Why Do People Cheat? Exploring the Reasons Why Partners Have Affairs

why do people cheatInfidelity has been around since the birth of monogamy. But there’s often great confusion about why people cheat on their partners.

 

Partners I speak with who have cheated, struggling to understand their actions, wonder why they did so. Betrayed partners wish to understand how the affair happened so that they can be sure they’re never hurt again.

 

In the best case scenario in which both partners want to reconcile and save their relationship, coming to a mutual understanding of why the cheating occurred is crucial to healing.

 

Still, betrayal hurts. Badly. Understanding any experience that we have had can, in time, make that experience more bearable. That includes affairs.

 

So why do people cheat?

An Affair as a Sign of Something Amiss in a Relationship

Many well-meaning therapists, talk show hosts, and other pundits are quick to assume that an affair necessarily indicates that there was a problem in the relationship. And often, this is indeed the case.

 

Sometimes couples conclude quickly and without much help from me that their relationship was the suffering, so that one partner participated in an affair to meet unfulfilled needs. At other times, couples come to this understanding after considerable self-reflection.

 

Once a couple arrives at this conclusion, they can work together to decide what this newfound awareness means for the relationship, their participation in it, and how they need to change to transform their marriage.

 

This paradigm is very useful because, first, it’s often true. It’s also attractive because it’s very easy to understand, both for couples and therapists alike.

 

So, therapists who ascribe to this paradigm exclusively can begin meeting with a couple, beginning the “hunt” for problems in the relationship.

 

But sometimes a partner says something like this: “My partner and I have a great relationship, and I care deeply for ________. I’m happy with ________. But I also cheated.”

 

Statements like this (which I hear all the time) belie the “something’s-wrong-with-the-relationship” model (i.e., the “symptom theory”) for understanding affairs. How can we make sense of this?

 

Why Do People Cheat? The (Many) Other Reasons

Affairs don’t always neatly correlate with marital discord. In fact, thanks to the work of Esther Perel, for instance, there is a growing awareness that many affairs have nothing to do with one’s partner or the relationship. She poignantly writes:

Sometimes when we seek the gaze of another, it’s not our partner we are turning away from, but the person we have become. We are not looking for another lover so much as another version of ourselves. . . . So often, the most intoxicating “other” that people discover in an affair is not a new partner; it’s a new self.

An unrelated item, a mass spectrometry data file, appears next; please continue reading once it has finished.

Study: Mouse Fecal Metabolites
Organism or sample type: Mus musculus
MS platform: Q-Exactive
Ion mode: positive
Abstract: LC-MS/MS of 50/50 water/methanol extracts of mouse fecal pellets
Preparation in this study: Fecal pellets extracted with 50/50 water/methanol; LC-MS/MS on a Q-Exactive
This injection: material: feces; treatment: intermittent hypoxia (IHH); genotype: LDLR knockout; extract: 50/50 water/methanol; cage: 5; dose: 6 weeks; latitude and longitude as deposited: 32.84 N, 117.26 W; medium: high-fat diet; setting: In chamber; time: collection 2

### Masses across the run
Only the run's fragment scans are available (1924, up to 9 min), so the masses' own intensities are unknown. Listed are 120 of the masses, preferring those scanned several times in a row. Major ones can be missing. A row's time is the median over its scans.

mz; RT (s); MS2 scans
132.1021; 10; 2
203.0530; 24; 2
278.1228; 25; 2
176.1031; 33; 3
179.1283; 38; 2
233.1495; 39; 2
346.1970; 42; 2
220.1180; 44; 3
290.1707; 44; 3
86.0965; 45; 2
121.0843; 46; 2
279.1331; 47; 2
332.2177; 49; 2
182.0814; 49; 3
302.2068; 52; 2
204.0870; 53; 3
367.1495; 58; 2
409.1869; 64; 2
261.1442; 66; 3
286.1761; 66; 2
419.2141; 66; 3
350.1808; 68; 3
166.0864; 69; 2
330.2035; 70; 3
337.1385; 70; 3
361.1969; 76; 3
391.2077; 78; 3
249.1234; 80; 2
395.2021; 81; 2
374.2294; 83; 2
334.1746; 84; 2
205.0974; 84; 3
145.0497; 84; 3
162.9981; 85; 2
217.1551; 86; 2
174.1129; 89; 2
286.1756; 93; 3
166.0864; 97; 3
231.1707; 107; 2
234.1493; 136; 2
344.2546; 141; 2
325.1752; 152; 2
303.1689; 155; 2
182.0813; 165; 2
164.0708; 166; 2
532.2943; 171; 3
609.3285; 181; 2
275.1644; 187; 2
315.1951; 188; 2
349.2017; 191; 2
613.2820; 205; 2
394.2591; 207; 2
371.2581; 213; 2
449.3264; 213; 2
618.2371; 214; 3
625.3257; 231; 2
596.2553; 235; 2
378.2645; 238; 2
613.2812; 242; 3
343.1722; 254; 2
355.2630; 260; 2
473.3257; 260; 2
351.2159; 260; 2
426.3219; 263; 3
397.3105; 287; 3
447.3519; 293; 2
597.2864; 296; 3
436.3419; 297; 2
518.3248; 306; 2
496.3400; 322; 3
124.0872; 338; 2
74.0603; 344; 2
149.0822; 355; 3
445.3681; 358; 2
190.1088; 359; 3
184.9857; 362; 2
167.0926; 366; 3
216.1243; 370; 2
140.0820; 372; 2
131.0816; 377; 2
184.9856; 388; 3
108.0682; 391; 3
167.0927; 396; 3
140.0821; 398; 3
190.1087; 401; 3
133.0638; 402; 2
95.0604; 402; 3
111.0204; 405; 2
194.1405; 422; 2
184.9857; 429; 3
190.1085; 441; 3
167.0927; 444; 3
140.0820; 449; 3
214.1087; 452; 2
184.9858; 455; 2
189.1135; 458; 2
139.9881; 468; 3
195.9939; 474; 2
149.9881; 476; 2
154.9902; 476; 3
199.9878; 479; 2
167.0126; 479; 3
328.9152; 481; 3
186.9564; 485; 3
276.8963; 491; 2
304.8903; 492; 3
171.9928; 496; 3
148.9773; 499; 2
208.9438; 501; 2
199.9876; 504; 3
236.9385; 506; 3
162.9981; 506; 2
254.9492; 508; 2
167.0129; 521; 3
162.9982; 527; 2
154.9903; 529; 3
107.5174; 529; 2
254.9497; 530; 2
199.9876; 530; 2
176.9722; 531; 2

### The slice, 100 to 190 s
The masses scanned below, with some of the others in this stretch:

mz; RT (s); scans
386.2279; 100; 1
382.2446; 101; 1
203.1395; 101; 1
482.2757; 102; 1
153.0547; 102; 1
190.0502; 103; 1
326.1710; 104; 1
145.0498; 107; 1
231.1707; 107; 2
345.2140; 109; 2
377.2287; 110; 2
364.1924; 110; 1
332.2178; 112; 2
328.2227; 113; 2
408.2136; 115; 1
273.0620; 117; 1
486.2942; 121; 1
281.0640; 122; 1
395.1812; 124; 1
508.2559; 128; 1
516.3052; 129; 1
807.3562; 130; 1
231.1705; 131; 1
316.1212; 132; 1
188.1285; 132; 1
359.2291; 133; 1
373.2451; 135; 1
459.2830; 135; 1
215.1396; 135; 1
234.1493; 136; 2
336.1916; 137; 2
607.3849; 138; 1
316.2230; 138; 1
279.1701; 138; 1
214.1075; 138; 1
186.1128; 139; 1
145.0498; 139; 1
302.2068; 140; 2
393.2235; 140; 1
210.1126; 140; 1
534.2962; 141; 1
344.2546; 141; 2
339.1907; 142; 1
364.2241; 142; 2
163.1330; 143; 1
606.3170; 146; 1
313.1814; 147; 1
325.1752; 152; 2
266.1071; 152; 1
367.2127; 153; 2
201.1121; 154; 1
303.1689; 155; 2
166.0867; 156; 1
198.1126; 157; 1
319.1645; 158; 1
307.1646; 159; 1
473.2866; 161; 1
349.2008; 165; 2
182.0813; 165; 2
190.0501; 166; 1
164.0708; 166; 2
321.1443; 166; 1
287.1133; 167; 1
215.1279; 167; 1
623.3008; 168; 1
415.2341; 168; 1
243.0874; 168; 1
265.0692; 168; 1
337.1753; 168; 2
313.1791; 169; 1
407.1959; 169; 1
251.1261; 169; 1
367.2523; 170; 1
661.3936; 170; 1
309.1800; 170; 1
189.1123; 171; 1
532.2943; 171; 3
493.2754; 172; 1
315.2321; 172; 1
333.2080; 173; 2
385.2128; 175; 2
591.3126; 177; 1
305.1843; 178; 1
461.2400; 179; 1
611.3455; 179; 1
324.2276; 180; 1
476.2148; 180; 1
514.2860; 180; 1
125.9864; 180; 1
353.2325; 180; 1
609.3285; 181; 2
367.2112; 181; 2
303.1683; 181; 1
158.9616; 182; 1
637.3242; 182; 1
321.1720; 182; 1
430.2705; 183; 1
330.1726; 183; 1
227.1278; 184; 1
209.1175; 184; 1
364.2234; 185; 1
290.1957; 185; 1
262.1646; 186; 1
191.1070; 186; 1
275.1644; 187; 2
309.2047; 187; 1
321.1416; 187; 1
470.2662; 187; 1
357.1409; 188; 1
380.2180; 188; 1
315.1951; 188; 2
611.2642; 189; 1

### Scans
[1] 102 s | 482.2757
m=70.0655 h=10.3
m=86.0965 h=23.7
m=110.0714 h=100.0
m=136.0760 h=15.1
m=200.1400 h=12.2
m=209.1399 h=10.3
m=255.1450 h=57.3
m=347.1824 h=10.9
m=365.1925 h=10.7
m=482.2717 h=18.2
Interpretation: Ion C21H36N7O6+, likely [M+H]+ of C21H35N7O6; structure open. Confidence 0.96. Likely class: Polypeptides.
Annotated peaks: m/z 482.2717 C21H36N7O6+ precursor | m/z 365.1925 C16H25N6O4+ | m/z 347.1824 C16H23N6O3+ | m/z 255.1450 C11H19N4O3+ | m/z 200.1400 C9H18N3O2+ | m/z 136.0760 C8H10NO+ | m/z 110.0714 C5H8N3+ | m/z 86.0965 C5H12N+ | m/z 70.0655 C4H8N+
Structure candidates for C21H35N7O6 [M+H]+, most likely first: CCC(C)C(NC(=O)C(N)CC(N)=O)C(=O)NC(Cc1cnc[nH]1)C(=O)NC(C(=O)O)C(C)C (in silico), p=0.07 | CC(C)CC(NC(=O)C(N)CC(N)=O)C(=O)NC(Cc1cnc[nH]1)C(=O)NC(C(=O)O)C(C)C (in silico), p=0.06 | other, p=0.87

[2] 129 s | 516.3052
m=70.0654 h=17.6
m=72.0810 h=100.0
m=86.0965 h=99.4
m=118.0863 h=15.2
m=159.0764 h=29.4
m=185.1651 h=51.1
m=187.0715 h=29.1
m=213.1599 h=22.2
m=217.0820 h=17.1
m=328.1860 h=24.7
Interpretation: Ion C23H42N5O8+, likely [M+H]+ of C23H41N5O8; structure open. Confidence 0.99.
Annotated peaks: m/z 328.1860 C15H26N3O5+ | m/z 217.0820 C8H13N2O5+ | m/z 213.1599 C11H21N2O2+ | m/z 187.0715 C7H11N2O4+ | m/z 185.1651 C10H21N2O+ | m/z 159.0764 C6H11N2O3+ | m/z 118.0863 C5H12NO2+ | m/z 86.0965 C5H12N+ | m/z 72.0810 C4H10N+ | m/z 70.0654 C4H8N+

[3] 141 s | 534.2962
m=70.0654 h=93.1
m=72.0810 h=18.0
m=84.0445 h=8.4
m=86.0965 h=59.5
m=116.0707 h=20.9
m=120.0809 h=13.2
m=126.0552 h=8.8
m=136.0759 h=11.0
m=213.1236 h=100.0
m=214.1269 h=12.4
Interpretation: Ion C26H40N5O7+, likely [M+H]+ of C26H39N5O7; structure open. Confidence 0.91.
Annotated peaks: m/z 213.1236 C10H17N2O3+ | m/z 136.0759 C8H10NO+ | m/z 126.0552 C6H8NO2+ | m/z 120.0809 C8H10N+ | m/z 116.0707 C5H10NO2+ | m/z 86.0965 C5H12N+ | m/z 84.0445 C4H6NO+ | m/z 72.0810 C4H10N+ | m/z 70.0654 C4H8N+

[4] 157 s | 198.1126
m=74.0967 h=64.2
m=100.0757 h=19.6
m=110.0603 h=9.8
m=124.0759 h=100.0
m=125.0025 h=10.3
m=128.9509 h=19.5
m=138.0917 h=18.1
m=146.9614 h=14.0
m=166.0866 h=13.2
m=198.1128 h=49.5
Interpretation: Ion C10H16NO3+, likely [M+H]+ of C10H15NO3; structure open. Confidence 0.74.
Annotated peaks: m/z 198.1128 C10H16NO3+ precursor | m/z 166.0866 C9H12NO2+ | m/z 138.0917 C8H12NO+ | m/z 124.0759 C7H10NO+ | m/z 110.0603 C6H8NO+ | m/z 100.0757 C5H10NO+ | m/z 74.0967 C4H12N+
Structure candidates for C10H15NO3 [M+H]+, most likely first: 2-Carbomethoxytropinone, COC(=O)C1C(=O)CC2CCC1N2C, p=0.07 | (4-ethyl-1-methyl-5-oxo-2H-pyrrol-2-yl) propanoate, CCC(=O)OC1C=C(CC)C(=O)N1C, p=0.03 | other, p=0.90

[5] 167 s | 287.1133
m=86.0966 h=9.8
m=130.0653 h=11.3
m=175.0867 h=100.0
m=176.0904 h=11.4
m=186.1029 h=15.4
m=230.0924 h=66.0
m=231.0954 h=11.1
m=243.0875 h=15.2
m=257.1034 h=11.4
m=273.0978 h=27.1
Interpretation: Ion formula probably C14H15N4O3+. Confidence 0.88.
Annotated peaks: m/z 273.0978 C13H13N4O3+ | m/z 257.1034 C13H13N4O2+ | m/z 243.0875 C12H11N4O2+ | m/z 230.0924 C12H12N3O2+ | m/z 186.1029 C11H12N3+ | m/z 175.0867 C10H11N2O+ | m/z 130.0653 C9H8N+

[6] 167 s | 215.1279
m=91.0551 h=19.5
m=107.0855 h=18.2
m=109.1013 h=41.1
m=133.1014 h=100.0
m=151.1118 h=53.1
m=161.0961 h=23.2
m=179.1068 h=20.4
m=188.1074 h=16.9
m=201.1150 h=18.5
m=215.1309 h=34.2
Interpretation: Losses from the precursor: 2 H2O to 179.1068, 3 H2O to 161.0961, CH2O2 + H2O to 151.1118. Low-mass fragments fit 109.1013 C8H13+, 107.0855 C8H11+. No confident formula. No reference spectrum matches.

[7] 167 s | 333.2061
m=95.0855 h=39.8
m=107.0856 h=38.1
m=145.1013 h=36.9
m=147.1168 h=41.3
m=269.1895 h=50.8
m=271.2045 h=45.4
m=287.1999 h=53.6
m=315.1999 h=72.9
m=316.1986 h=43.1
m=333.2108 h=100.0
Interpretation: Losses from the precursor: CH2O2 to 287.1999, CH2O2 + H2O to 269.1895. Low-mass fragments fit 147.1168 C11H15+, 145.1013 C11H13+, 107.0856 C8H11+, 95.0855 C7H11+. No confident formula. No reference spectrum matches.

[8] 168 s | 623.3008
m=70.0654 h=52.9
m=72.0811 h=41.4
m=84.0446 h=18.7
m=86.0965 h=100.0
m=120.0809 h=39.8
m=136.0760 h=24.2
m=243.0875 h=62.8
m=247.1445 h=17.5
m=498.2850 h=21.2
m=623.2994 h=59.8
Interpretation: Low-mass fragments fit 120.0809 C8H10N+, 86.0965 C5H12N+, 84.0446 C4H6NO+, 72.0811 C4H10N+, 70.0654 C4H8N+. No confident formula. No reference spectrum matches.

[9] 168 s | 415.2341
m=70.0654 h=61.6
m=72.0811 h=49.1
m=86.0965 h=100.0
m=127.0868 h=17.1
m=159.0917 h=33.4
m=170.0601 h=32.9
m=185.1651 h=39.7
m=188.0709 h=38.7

Raising this possibility with couples can create relief, especially for the hurt partner, who often feels inadequate as a result of his or her partner’s affair. It can also create new possibilities for the couple who cannot make sense of why the cheating occurred.

 

If it’s possible, then, that affairs have nothing to do with the relationship, what are some of the possible other reasons why people cheat? These reasons are manifold and impossible to summarize, as the “new self” that partner may be searching for in an affair is as unique as he or she is.

 

That being said, however, we can name some of the usual suspects:

  • A desire for more sex or a different kind of sexual relationship or play than what the marriage has offered. Sometimes sexual boredom can be the reason that a partner chooses to have an affair (per the symptom theory). At other times, a partner may choose to have an affair to engage in a form of intimacy that their partner does not want.
  • The new relationship simply may be an expression of physical or emotional attraction to someone outside of the relationship. Being married or in a relationship does not turn off this attraction; some choose to act on it.
  • “It made me feel alive.” This is what Dr. Perel’s client, who had an affair, stated to her. Whatever the circumstances of the affair, it may be an expression of a part of the self that had to be disavowed, for whatever reason. Engaging in an illicit affair can be one way in which partners act out from this disavowed self. As a result, they feel enlivened by the new relationship.

 

Healing is Possible

I often encourage couples who have been affected by infidelity to stay in the relationship for at least six months. Why? Because after an affair, both partners need healing and restoration, whether or not they ultimately decide to stay and rebuild or to end the relationship. Staying in the relationship for a time can help the couple get past the immediate crisis to understand the affair, affecting each partner’s healing.

 

If you need help after an affair, we’re here for you. Recovering from an affair and understanding the meaning of what happened isn’t easy, but if you choose to stay, it can transform your relationship. If you decide to end the relationship, it can transform your next one.

 

 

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Jeremy Mast
jeremy@jeremymast.com

Jeremy is a licensed marriage and family therapist (CA LMFT90961) in private practice in Ventura, California. He helps those struggling with drugs, alcohol, and out-of-control sexual behaviors awaken to new possibilities for their lives. He lives with his wife, son, and cat in beautiful southern California.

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